A while back, I was helping to interview a young man for a job along with the woman who would be his manager. After we concluded the interview and the applicant had left, I asked her, “So, what do you think?”
“Hmm, I’m not sure.” she wondered aloud. “He seems like the kind of guy who would wear shorts way too early.”
An odd thing to say for sure, but I knew exactly what she meant.
In the Northeast, it usually happens in late February or early March. You’re rushing around on your errands in your down parka, wool cap, and flannel-lined denim when suddenly someone comes strolling by you, not a care in the world, wearing shorts. You are stunned. These are the first bare legs belonging to a stranger you’ve seen in months. Suddenly you worry you might be overdressed.
But then you remember, you’re an adult. You checked the forecast. And so you know that even though that morning’s temps were the warmest in weeks and are giving a vague whiff of springs past and springs to come, the arctic wind will come roaring out of the Northwest in about an hour, dropping the temps by about 10 degrees. 20 if you count windchill. So, hopefully, our new friend’s shorts are running shorts. Because they will soon need to run right home and dress more appropriately.
“Chief” Kathy Clark of New Jersey Fish & Wildlife was out running her favorite errand the other morning (dressed appropriately, we can assume. She’s a pro.)
She was out checking on New Jersey’s amazing cliff-nesting Peregrines in the Palisades. Then, on the long drive home, Kathy decided to stop by the Ocean Gate falcon tower just for a quick peek. That’s when my phone rang.
“You won’t believe what I’m looking at Ocean Gate. Mom is feeding three or four chicks.”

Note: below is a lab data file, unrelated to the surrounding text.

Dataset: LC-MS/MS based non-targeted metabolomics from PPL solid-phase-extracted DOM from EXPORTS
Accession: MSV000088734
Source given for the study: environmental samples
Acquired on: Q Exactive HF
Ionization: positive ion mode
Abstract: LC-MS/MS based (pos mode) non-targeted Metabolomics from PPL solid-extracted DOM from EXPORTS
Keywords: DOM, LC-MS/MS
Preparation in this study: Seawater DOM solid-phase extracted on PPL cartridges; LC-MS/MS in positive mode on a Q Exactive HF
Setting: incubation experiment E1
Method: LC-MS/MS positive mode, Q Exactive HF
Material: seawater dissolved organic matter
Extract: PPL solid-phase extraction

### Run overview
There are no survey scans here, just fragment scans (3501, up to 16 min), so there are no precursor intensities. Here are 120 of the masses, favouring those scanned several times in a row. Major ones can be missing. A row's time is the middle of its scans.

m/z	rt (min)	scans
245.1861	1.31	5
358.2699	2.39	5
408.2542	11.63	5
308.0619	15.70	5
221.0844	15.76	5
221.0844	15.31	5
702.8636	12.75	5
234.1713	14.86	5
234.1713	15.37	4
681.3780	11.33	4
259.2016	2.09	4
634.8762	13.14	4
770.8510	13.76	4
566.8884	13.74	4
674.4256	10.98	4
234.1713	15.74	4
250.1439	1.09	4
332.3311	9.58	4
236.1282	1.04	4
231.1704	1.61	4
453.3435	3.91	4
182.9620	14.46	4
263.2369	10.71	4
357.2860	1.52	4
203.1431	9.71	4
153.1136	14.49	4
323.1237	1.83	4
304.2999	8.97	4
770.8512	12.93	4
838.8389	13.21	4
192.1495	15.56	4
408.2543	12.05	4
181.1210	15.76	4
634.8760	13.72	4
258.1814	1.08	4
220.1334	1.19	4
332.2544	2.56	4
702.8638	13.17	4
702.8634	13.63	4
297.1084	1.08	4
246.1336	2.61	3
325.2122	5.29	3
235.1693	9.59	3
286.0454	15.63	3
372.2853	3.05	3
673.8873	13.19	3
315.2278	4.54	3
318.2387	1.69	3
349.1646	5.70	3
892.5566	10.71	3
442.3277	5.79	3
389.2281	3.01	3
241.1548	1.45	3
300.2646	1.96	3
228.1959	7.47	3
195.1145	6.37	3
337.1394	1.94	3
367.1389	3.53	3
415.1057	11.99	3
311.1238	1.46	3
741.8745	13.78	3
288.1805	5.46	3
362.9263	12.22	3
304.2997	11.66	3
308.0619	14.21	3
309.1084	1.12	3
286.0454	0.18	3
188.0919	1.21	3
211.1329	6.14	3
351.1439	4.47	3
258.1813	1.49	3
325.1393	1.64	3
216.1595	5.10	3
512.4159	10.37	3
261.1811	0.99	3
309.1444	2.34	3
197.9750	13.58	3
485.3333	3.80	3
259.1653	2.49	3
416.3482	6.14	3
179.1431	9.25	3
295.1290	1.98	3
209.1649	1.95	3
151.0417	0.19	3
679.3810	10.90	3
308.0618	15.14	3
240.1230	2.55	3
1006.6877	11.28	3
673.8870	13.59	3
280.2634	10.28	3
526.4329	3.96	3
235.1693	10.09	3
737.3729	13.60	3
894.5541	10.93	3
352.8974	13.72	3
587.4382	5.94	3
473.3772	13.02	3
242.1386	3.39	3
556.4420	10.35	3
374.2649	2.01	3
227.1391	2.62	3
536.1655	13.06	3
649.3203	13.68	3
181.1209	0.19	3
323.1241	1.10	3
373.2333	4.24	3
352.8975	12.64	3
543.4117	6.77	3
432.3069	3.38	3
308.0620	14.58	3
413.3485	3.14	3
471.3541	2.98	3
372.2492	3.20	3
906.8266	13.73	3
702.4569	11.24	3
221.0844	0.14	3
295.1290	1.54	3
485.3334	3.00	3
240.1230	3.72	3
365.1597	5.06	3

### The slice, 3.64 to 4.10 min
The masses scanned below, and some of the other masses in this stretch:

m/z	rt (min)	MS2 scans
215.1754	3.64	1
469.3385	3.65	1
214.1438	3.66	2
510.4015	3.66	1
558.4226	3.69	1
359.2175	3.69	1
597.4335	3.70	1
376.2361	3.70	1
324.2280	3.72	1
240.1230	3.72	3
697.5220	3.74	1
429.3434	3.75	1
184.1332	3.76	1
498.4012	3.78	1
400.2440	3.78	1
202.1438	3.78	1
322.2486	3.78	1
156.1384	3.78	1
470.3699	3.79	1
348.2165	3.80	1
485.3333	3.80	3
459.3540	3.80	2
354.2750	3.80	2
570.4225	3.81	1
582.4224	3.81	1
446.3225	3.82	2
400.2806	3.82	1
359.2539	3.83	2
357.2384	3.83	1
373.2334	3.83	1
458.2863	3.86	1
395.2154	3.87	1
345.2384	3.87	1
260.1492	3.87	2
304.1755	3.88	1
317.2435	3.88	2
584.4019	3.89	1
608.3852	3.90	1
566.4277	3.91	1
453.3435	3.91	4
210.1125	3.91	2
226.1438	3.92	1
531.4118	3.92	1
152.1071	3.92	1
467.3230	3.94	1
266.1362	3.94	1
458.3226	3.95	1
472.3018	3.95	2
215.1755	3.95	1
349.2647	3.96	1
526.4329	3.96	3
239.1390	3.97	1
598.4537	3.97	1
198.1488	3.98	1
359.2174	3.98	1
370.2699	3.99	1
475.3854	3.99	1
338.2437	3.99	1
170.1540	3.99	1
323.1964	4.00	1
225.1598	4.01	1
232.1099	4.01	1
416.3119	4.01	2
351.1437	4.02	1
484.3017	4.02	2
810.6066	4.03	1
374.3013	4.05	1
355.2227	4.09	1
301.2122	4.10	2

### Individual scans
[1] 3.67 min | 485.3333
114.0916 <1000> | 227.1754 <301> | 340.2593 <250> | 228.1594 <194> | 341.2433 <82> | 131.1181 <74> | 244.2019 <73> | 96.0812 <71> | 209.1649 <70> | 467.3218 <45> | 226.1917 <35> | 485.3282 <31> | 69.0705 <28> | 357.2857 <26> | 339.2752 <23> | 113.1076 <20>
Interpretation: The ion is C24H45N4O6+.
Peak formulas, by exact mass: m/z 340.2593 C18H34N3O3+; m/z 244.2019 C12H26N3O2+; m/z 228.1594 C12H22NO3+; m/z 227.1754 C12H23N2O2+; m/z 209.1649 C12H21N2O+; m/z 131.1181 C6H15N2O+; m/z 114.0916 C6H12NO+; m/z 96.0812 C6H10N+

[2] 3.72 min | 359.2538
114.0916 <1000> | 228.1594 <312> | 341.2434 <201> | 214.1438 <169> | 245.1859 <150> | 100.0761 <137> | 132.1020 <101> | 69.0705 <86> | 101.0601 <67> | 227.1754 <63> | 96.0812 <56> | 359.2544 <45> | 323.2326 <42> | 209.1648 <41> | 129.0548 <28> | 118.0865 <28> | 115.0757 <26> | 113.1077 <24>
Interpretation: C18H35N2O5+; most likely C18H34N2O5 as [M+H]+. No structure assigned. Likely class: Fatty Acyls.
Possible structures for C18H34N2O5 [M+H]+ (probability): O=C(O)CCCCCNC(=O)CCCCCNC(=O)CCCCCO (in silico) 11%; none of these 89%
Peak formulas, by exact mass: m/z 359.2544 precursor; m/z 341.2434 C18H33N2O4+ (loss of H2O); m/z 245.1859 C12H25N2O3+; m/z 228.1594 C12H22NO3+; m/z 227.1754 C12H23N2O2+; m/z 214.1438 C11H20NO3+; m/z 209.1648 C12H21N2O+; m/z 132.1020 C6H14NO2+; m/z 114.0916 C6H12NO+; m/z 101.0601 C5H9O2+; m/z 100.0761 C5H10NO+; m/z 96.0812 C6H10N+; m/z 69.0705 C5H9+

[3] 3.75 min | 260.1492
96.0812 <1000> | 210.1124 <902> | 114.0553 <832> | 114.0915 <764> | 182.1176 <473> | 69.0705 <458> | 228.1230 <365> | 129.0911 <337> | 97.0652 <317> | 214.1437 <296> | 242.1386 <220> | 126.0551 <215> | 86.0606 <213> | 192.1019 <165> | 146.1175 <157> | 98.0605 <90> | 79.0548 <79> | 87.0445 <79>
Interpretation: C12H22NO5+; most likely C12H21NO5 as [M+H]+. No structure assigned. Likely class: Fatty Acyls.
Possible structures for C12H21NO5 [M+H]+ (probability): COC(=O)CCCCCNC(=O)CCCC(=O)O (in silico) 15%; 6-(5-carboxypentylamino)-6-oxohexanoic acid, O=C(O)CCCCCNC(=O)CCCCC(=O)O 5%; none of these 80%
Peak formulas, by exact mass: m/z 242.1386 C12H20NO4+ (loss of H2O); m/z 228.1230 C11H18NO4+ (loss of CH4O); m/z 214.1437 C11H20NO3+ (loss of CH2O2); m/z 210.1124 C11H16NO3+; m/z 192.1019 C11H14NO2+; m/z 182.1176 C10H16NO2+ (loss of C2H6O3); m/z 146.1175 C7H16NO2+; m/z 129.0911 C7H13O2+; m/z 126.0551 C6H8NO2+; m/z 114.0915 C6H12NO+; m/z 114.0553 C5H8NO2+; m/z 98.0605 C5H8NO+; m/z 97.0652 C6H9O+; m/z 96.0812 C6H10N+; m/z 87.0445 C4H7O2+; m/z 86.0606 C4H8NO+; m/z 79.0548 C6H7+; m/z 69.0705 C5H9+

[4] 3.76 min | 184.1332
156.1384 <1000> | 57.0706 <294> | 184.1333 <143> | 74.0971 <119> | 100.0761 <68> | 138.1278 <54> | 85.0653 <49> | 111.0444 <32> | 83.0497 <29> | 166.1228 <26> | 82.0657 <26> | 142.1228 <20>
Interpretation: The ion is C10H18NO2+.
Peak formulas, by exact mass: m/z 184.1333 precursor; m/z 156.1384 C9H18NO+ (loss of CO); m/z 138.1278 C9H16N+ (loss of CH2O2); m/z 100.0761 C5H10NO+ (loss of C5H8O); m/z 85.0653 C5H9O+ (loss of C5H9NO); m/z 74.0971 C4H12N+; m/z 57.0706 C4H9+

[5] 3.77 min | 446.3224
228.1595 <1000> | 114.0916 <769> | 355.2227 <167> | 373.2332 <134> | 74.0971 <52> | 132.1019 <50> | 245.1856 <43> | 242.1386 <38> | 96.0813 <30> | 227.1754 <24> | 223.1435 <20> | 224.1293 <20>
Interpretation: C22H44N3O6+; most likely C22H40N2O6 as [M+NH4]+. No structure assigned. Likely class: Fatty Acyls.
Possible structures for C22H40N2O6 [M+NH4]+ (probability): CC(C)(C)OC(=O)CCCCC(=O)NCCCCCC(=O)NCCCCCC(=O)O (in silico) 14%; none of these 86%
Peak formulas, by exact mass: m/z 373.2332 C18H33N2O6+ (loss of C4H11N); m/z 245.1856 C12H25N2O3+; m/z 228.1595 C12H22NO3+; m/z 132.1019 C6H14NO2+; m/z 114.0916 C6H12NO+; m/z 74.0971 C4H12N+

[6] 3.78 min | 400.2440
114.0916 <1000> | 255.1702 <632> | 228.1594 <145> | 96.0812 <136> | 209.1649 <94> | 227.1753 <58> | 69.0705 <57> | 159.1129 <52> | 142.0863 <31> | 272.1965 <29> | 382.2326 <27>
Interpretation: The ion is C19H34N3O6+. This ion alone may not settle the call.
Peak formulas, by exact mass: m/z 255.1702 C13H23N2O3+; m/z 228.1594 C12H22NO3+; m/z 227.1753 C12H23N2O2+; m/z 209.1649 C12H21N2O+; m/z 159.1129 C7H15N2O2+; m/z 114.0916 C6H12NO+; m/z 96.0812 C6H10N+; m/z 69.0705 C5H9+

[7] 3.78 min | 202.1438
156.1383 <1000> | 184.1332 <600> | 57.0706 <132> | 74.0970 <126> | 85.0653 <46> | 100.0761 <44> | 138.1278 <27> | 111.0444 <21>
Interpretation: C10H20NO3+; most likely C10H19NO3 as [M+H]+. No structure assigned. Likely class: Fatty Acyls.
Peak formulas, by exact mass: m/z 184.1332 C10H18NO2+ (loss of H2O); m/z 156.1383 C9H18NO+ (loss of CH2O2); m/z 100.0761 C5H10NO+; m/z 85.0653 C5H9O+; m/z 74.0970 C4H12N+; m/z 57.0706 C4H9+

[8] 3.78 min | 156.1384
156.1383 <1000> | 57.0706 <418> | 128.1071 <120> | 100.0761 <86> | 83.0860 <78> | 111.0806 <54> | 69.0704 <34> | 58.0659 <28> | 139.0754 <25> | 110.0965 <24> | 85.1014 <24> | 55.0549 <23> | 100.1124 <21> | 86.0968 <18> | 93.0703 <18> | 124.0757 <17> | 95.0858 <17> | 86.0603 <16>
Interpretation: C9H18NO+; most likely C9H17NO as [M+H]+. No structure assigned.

“And they’re big. They look to be about five to seven days old.”
It’s astonishing. Most of New Jersey’s falcons have only just laid eggs, and many are still laying now. Even the “early” pairs aren’t hatching any time soon. This pair would have had to lay in early March, right in the middle of the too-early-shorts-wearing season.
So what gives?
There are undoubtedly various reasons why people wear shorts way too early. My bias is that those people are impulsive. They need to plan better or think things through. But then again, maybe some people run hot. Who am I to judge?
There is evidence that Peregrine pairs nesting inland tend to lay significantly earlier than Peregrine pairs nesting along the coast. One theory is that the migration of abundant shorebirds cues coastal Peregrine pairs, so they hold up a bit, waiting for the flow of these vulnerable birds to pick up steam. It’s an interesting theory. Thanks to the decades of Peregrine data we now have in NestStory and the prey cameras we have at multiple coastal nests, we hope to look at this in detail later this fall.
But none of that applies here, as Ocean Gate is a coastal tower. So by that theory, the pair should be laying later, not earlier! Instead, these babies will fledge before Memorial Day, when the banding season is only just beginning.
Needless to say, Kathy needs to urgently deploy a new Little Egg Prey Cam to the site, stat! Their diet could explain something about why they chose to lay so early. Perhaps, despite being coastal nesting falcons, their prey is from another source nearby. We also hope to install a live camera to watch the courtship next winter for clues as to how and why this pair times the nest. If you want to help us with this fascinating project, please consider a donation to The Little Egg Foundation. We need gear, and we can’t do it without your support!
If nothing else, perhaps we’ll get a photo of a Peregrine wearing shorts. Just way, too, early.
So let’s give three, no four, cheers for New Jersey’s first Peregrine babies of 2023.
And in case you’re wondering, that applicant eventually got the job. He turned out to be an excellent co-worker and remains a dear friend to this very day. But she was right. We would learn later that year that he did, in fact, wear shorts way too early!
Such good news. Thanks. Welcome falcons!Mes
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